We should seek to be strengthened in our faith in the same way. We should live a stable life in which we are blameless before men and holy before God. This is not an easy calling, but we can accomplish this through Christ and the power of the Holy Spirit working in our lives.
- “But I do not want you to be ignorant, brethren, concerning those who have fallen asleep, lest you sorrow as others who have no hope. For if we believe that Jesus died and rose again, even so God will bring with Him those who sleep in Jesus. For this we say to you by the word of the Lord, that we who are alive and remain until the coming of the Lord will by no means precede those who are asleep. For the Lord Himself will descend from heaven with a shout, with the voice of an archangel, and with the trumpet of God. And the dead in Christ will rise first. Then we who are alive and remain shall be caught up together with them in the clouds to meet the Lord in the air. And thus we shall always be with the Lord. Therefore comfort one another with these words.” (1 Thes 4:13–18)
Paul wanted these young Christians to know that everyone who is in Christ (whether they die before He returns or are alive at His return) will be raptured—caught up or snatched away— to be with Christ. What a wonderful day this will be. Notice that Paul says “Then we who are alive…” Paul fully expected to be alive—or at least allowed for that possibility—at the time of Christ’s return. This was so dominant in Paul’s thinking that it kept him on course to live a faithful life. Following the rapture of the Church, we will always be with the Lord. These words are intended to comfort the Thessalonians during the times of great persecution.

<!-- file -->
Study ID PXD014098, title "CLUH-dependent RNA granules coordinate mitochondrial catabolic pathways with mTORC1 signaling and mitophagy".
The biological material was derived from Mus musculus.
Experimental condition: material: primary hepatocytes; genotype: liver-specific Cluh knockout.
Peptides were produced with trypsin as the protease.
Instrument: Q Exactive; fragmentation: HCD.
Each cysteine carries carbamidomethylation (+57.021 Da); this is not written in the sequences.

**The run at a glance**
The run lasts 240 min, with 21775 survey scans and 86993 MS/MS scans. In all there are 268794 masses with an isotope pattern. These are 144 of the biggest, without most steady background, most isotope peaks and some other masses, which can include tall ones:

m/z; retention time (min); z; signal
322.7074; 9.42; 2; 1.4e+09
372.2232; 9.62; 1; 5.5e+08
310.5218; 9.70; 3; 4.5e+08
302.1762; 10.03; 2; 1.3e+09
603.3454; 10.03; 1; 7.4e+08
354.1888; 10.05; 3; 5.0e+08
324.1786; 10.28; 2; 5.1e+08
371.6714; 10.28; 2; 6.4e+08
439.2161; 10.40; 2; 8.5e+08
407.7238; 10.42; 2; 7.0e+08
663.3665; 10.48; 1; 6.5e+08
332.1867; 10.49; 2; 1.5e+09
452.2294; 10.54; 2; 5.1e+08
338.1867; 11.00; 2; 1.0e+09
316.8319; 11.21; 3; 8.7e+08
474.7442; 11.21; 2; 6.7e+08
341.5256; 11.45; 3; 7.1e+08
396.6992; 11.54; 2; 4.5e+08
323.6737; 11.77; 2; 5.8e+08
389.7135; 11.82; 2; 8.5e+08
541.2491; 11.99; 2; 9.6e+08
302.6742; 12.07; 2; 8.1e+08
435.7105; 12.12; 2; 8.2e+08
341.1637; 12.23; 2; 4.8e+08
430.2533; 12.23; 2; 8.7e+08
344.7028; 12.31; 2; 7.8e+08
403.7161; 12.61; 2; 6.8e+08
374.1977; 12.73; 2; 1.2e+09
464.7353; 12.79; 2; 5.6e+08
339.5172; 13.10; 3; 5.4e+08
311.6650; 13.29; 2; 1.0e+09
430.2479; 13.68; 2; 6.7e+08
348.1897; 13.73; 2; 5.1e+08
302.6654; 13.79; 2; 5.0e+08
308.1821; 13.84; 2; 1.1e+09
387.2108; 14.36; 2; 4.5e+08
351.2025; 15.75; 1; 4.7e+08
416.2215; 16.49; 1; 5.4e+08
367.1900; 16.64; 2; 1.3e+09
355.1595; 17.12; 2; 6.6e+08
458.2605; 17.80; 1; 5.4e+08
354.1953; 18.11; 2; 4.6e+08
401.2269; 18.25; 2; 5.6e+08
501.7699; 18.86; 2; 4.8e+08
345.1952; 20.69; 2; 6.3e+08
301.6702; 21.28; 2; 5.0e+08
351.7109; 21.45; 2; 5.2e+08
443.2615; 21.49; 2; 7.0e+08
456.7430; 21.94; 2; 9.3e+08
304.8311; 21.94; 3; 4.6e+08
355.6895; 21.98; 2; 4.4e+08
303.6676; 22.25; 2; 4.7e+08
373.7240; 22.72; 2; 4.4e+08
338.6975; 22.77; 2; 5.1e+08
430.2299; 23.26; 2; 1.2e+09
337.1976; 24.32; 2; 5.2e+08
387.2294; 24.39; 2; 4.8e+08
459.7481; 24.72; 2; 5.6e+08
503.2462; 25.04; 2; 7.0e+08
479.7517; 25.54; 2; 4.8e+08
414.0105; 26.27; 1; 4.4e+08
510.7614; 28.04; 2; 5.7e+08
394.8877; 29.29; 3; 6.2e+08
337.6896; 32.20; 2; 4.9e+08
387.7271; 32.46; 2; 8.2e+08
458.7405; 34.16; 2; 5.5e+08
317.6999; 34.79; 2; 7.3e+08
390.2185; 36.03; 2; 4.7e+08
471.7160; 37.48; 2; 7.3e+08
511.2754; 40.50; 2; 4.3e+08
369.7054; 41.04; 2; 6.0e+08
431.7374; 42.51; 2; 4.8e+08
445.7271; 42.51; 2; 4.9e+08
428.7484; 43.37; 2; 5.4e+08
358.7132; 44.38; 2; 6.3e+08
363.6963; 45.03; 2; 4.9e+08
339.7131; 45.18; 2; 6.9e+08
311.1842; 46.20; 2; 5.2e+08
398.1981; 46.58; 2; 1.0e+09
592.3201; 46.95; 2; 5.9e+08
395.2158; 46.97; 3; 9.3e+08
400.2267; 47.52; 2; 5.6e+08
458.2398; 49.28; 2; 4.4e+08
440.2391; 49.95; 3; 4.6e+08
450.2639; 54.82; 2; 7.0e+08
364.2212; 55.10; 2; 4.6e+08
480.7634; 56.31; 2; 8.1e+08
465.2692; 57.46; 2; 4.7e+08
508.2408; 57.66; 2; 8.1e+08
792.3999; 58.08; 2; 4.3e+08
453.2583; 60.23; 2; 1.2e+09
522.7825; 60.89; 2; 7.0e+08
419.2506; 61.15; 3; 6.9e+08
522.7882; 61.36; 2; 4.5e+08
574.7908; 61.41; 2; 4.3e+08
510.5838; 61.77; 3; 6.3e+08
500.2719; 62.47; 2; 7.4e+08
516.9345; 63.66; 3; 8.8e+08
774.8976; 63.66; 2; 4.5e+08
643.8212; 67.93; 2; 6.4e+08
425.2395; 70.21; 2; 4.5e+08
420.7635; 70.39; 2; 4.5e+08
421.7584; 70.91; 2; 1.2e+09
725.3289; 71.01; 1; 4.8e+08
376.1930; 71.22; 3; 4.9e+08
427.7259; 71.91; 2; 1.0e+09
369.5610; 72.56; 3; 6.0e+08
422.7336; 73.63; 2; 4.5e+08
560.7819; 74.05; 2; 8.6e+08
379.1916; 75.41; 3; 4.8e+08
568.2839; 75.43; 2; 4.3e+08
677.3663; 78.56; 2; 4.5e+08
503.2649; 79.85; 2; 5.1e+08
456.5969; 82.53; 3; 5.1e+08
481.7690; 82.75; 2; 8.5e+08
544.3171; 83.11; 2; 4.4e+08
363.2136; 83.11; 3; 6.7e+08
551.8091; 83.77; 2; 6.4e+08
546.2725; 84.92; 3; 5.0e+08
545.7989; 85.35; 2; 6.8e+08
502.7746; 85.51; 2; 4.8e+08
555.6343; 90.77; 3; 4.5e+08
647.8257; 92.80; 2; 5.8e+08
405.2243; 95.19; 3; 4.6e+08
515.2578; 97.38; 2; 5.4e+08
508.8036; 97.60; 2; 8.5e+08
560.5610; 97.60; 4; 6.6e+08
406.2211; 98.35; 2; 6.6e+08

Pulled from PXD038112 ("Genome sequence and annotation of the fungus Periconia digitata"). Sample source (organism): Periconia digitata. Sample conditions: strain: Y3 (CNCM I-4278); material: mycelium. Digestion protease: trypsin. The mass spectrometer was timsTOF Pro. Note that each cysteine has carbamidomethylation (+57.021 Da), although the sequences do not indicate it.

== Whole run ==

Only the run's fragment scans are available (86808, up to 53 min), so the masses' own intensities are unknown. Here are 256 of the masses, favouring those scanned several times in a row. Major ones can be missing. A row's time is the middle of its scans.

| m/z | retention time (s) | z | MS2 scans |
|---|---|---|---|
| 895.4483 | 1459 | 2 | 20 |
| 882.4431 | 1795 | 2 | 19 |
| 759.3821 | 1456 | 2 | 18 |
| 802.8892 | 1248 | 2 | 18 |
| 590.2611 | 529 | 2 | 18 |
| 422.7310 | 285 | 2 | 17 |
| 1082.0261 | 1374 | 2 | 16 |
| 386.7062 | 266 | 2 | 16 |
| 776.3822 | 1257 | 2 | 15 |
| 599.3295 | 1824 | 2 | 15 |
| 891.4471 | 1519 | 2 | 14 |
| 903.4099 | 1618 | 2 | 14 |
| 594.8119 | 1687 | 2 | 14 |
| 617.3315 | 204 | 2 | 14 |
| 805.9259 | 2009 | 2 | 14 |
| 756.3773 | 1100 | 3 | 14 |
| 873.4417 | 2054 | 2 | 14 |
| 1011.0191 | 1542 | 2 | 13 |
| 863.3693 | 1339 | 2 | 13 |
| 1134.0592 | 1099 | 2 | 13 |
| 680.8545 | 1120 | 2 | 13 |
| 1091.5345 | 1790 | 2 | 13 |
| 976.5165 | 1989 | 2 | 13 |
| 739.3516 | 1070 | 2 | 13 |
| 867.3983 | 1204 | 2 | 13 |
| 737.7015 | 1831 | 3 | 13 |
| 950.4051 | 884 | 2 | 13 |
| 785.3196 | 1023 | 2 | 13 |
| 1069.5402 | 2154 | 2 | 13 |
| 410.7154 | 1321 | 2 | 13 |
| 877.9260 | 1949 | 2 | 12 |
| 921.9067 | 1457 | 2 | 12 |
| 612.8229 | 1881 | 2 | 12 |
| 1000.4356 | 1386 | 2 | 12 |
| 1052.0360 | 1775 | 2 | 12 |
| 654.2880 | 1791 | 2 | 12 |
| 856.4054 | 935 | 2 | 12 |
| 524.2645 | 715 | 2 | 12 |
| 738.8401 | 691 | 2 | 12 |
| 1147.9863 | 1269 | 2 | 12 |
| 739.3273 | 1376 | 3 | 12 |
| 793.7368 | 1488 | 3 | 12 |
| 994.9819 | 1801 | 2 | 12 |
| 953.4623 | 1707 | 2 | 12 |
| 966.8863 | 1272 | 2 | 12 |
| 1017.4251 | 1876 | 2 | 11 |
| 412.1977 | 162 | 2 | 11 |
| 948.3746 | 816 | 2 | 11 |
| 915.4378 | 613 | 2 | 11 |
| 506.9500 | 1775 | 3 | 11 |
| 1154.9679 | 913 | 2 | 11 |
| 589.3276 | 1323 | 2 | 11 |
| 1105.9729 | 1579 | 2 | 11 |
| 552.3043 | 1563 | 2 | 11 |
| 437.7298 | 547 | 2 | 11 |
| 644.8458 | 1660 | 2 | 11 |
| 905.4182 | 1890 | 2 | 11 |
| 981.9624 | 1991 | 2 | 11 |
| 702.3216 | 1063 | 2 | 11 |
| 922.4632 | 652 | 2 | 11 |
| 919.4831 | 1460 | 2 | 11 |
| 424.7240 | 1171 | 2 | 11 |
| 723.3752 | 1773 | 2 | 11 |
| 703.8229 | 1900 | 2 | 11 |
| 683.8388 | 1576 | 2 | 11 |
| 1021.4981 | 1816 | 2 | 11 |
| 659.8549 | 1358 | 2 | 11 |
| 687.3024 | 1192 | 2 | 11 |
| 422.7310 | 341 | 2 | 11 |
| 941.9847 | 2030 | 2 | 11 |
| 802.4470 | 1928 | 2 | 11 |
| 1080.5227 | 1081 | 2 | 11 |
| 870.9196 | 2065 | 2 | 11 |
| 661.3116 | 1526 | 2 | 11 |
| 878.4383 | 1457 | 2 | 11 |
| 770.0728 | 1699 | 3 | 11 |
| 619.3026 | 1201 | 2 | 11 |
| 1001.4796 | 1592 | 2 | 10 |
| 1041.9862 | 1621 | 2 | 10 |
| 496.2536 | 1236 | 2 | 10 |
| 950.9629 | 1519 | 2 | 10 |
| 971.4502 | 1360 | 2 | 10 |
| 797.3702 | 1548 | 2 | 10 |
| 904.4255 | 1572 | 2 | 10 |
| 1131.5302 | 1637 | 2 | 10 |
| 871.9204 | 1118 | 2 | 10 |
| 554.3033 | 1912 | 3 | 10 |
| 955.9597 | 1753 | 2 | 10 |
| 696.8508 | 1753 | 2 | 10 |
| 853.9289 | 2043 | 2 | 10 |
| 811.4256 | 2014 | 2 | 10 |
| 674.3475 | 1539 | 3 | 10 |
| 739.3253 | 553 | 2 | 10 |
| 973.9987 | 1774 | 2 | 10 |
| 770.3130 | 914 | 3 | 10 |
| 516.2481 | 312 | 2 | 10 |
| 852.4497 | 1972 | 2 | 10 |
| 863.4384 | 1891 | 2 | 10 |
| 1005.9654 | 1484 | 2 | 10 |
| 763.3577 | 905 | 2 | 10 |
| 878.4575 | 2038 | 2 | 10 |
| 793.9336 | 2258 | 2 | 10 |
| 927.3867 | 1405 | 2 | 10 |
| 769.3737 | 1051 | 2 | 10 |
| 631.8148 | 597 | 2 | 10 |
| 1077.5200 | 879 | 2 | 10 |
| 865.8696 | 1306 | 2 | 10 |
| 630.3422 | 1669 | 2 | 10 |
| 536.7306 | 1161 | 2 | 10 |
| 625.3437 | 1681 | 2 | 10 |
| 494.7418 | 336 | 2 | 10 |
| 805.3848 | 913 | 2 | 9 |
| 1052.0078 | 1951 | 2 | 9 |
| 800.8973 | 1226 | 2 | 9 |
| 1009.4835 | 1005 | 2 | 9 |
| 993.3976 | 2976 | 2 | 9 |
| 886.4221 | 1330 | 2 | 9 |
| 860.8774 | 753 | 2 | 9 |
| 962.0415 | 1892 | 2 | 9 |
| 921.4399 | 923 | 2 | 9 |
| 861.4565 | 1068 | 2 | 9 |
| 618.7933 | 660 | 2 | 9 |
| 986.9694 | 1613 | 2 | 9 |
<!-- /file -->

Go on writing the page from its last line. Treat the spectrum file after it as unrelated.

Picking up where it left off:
I believe that we will see increasingly more persecution of Christians in our country. We must look with great expectation toward the day that Christ returns so we can keep-on-keeping-on. Only then, will we remain faithful to the end and be able to say with Paul, “I have fought the good fight, I have finished the race, I have kept the faith.” (2 Tim 4:7). This should be our comfort as we seek to serve Him in our daily lives.
- “Now may the God of peace Himself sanctify you completely; and may your whole spirit, soul, and body be preserved blameless at the coming of our Lord Jesus Christ.” (1 Thes 5:23)
Only God is able to produce peace. This peace is within the Church—they did not experience such peace from those outside the Church who relentlessly persecuted them. Paul prayed that God would sanctify them to Himself. They were to be set apart from the world so they could commit their entire being to God. Paul wanted the Thessalonians to stand apart from the rest of the world. Paul wanted these young Christians to be different from the pagan world in which they lived.
What makes us different from the world around us? When I was a young Christian, I heard it said, “If what you believe doesn’t affect the way you live, then it doesn’t matter what you believe.” This should be our attitude in life. What we believe must be reflected in our lives so we are blameless before God and man. We must be sanctified—set apart—for God to use.
How about you…Are you longing for Christ’s return?
Are you living as if He could return at any moment?
Are you ready to stand before His judgment seat to give an account for what you have done—both good and bad?